The most common interaction most of us have with ginger comes from a soda or as an ingredient in many Asian dishes. When it comes to beer you should let the assertive spice with the distinctive bite speak to your tastes during brewing and fermentation.
Published: Jul 11, 2018
“We come from a unique starting point where most of our brewing is malt, water, and hops with only a few adjustments from batch to batch. We make spice beers, but we don’t make them on brew days; we do it on the cold side of things,” says Jay Goodwin of the Rare Barrel.
Among the offerings from this all barrel-aged and blended brewery is Sourtooth Tiger, a wild ale made with copious amounts of dried ginger. “In the beginning, we’d put two pounds in one 59-gallon oak barrel and steep it for a week or two. I imagine for a homebrewer, it would be like steeping in a secondary carboy.”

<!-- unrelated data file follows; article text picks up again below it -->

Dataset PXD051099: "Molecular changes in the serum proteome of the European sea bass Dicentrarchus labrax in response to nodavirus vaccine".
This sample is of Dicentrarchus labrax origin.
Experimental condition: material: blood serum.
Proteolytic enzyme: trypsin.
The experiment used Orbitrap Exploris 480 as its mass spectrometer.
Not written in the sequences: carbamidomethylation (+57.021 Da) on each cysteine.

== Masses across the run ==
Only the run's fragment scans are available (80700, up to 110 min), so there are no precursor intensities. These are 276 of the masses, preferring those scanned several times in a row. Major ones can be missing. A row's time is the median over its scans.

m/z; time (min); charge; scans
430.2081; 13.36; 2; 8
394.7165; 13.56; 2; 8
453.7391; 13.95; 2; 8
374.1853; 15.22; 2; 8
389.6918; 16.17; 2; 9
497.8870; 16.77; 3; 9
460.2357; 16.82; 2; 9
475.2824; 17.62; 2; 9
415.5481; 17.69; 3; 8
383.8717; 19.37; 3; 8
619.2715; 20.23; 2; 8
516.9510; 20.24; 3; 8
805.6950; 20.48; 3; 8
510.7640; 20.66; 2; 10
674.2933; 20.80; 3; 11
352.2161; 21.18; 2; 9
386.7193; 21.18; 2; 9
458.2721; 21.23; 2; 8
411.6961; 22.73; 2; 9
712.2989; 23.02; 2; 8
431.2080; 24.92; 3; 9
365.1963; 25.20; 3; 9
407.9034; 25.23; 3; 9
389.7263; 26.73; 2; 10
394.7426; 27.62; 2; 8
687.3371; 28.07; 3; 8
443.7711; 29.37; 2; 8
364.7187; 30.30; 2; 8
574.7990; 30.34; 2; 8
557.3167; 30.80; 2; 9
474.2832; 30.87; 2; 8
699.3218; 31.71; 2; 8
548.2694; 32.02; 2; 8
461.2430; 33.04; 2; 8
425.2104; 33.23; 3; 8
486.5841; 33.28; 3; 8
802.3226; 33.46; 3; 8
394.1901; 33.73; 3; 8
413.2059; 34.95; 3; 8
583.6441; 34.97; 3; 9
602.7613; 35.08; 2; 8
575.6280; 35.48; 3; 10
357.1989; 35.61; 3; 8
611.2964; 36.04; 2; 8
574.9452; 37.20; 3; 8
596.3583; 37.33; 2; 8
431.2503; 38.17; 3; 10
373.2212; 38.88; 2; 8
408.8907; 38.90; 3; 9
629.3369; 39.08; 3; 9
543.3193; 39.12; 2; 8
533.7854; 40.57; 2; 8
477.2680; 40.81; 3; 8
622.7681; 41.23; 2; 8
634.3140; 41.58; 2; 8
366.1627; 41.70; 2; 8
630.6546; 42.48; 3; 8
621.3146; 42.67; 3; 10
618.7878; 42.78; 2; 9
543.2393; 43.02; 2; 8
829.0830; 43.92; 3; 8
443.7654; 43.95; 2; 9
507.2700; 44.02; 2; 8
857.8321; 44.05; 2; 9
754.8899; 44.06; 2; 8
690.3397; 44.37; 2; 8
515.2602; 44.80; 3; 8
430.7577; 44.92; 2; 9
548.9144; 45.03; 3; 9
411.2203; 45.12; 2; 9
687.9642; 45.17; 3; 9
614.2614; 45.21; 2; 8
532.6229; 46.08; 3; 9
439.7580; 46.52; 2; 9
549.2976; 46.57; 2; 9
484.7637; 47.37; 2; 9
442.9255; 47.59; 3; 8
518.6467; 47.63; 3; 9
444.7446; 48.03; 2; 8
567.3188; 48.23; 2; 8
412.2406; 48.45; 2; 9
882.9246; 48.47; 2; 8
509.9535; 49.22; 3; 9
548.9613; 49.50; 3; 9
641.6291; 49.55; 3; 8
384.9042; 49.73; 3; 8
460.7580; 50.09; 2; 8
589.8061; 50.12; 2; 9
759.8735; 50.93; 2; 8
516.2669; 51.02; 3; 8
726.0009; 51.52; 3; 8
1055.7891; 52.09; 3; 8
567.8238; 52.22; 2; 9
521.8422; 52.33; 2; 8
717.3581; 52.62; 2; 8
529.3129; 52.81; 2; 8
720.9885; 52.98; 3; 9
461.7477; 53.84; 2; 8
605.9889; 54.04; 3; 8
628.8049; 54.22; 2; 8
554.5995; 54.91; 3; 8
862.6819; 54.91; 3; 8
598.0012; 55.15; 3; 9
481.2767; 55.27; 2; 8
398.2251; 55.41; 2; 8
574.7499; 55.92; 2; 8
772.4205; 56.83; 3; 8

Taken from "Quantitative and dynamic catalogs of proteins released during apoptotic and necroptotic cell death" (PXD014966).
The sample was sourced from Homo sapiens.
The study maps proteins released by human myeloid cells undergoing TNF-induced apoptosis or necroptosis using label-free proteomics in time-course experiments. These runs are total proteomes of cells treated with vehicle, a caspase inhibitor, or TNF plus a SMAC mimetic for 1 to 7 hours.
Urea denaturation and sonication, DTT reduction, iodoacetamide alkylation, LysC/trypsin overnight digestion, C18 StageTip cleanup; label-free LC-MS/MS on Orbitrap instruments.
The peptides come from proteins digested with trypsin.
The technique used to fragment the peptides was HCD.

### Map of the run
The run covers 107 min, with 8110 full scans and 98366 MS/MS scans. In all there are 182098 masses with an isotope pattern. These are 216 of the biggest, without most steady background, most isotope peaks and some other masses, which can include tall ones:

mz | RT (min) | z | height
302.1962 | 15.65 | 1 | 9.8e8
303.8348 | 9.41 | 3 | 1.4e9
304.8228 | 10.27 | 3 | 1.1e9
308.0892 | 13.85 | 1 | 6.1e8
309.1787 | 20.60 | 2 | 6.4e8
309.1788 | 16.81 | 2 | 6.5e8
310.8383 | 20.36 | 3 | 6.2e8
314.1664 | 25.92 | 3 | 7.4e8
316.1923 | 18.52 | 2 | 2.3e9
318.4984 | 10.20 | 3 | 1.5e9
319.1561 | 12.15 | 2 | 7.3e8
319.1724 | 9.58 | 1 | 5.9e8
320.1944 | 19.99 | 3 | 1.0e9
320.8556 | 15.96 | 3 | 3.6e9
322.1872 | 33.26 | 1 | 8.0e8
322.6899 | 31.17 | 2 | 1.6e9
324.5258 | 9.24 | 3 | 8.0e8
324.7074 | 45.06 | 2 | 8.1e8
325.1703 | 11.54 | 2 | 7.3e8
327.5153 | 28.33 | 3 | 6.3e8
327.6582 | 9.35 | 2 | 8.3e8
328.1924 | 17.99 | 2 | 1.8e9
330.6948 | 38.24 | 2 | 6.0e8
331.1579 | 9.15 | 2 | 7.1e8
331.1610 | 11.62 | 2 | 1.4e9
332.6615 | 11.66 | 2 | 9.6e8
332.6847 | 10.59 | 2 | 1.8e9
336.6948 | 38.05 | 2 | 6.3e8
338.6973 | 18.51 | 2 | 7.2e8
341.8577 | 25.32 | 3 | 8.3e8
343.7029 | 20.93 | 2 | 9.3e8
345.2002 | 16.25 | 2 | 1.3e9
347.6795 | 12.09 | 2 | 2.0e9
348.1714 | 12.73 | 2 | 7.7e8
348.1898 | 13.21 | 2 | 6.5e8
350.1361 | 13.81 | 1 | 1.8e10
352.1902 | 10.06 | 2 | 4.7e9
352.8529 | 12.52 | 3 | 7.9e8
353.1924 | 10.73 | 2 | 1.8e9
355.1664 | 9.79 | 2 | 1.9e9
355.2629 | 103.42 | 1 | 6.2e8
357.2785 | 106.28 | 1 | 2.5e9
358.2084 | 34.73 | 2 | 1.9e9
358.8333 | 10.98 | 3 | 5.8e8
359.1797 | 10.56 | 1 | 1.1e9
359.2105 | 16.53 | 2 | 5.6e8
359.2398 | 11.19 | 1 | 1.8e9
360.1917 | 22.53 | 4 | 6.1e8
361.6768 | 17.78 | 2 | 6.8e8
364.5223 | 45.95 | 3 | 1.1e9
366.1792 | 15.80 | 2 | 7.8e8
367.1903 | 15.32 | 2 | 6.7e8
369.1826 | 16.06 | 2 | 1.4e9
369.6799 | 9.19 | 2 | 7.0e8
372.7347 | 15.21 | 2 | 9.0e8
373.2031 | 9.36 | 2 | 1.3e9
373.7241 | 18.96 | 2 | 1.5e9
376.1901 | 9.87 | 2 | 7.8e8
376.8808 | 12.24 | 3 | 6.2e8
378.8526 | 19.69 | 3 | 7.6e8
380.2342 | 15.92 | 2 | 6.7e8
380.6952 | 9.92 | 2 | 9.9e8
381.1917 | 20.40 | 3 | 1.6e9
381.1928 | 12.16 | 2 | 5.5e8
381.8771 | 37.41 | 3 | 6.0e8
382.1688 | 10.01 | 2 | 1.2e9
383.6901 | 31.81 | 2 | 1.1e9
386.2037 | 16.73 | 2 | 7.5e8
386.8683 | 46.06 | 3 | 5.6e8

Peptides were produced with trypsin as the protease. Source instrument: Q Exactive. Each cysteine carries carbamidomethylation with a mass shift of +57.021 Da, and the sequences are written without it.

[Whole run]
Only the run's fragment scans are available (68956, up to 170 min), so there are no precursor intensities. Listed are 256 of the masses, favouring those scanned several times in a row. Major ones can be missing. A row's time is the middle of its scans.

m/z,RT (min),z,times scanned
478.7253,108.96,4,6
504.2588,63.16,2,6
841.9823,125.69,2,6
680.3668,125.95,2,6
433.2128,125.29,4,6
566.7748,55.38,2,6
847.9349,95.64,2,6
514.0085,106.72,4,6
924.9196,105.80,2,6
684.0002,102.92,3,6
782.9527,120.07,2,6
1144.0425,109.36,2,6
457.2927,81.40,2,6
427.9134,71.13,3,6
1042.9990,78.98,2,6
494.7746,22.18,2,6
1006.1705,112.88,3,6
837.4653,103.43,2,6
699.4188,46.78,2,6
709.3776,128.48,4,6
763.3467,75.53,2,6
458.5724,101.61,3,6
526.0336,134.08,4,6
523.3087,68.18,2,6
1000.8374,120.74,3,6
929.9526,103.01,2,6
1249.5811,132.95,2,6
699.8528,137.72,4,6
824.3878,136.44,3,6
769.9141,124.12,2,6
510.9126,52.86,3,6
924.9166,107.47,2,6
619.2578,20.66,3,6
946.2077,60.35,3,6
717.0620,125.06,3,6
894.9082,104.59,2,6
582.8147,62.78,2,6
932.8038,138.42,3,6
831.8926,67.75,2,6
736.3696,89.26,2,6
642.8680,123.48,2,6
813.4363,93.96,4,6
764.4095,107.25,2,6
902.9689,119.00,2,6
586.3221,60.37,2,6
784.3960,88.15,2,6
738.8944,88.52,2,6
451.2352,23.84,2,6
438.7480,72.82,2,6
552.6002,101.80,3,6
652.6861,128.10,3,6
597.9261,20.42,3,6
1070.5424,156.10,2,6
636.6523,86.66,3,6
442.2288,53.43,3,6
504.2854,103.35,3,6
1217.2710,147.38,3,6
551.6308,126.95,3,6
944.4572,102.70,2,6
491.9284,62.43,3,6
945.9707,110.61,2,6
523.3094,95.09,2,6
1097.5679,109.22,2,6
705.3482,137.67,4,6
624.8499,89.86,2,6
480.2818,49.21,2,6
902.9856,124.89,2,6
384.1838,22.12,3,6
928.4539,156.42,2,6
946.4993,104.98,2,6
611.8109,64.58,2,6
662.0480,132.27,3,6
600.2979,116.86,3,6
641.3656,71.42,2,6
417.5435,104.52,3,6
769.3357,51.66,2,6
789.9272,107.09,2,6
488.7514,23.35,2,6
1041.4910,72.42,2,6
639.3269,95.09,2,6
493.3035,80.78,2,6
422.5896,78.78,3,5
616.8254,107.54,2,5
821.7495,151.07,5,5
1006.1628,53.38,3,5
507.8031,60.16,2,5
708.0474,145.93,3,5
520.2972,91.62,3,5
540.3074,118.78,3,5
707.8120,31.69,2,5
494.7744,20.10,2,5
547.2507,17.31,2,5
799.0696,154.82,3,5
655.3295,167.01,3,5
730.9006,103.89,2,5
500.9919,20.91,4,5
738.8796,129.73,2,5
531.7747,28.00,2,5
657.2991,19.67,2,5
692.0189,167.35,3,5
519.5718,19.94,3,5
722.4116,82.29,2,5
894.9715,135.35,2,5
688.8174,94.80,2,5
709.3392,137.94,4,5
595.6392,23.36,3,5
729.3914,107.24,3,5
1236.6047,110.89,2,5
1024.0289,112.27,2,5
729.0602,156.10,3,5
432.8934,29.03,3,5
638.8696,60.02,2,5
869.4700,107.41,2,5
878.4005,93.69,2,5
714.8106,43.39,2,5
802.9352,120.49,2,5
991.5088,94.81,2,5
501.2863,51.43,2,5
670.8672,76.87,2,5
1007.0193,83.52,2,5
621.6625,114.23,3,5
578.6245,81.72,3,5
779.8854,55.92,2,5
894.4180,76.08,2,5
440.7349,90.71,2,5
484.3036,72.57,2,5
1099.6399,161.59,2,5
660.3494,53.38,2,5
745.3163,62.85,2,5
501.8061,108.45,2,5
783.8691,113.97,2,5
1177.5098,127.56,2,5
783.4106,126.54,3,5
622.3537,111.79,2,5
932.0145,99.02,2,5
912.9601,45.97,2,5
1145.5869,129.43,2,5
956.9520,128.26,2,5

But soon enough, Goodwin and the team discovered that putting a large amount of assertive ingredients into barrels made it tough to get out later on. They now incorporate a “torpedo-like” device that infuses Sourtooth Tiger with the ginger essence.
“It works well with whole-leaf hops and just as well with spice beers,” Goodwin says. “And it gives us control over the ginger we’re using.”
More recently the brewery released a draft-only beer called Cherubs Blend with guava, grapefruit, and a lot of fresh ginger—eleven pounds per 59-gallon barrel, to be exact. As you’d expect, the ginger is assertive and—as with Sourtooth Tiger—that’s what Goodwin wants. “If someone sees ginger on a menu, they are going to embrace that and expect it to be there, so when we put [ginger] on a label, we want the pleasing burning spicy sensation to be there.”
Dried ginger, he says, is relatively easy to work with because it comes already processed. Working with fresh root calls for skinning and cutting into smaller pieces. “It’s just like any fresh ingredient. The process is exciting in theory and very arduous in practice.”
Ginger, he says, is an ingredient that seems to age well, especially when paired with Brettanomyces. Going back and tasting some of the original bottles of Sourtooth Tiger, he’s been happily surprised to see that with a bit of age, it’s more spicy and peppery than sweet and pungent. It’s not that the intensity has gone down; it’s just changed.
“That’s not always the case when you add a special ingredient to beer,” he says.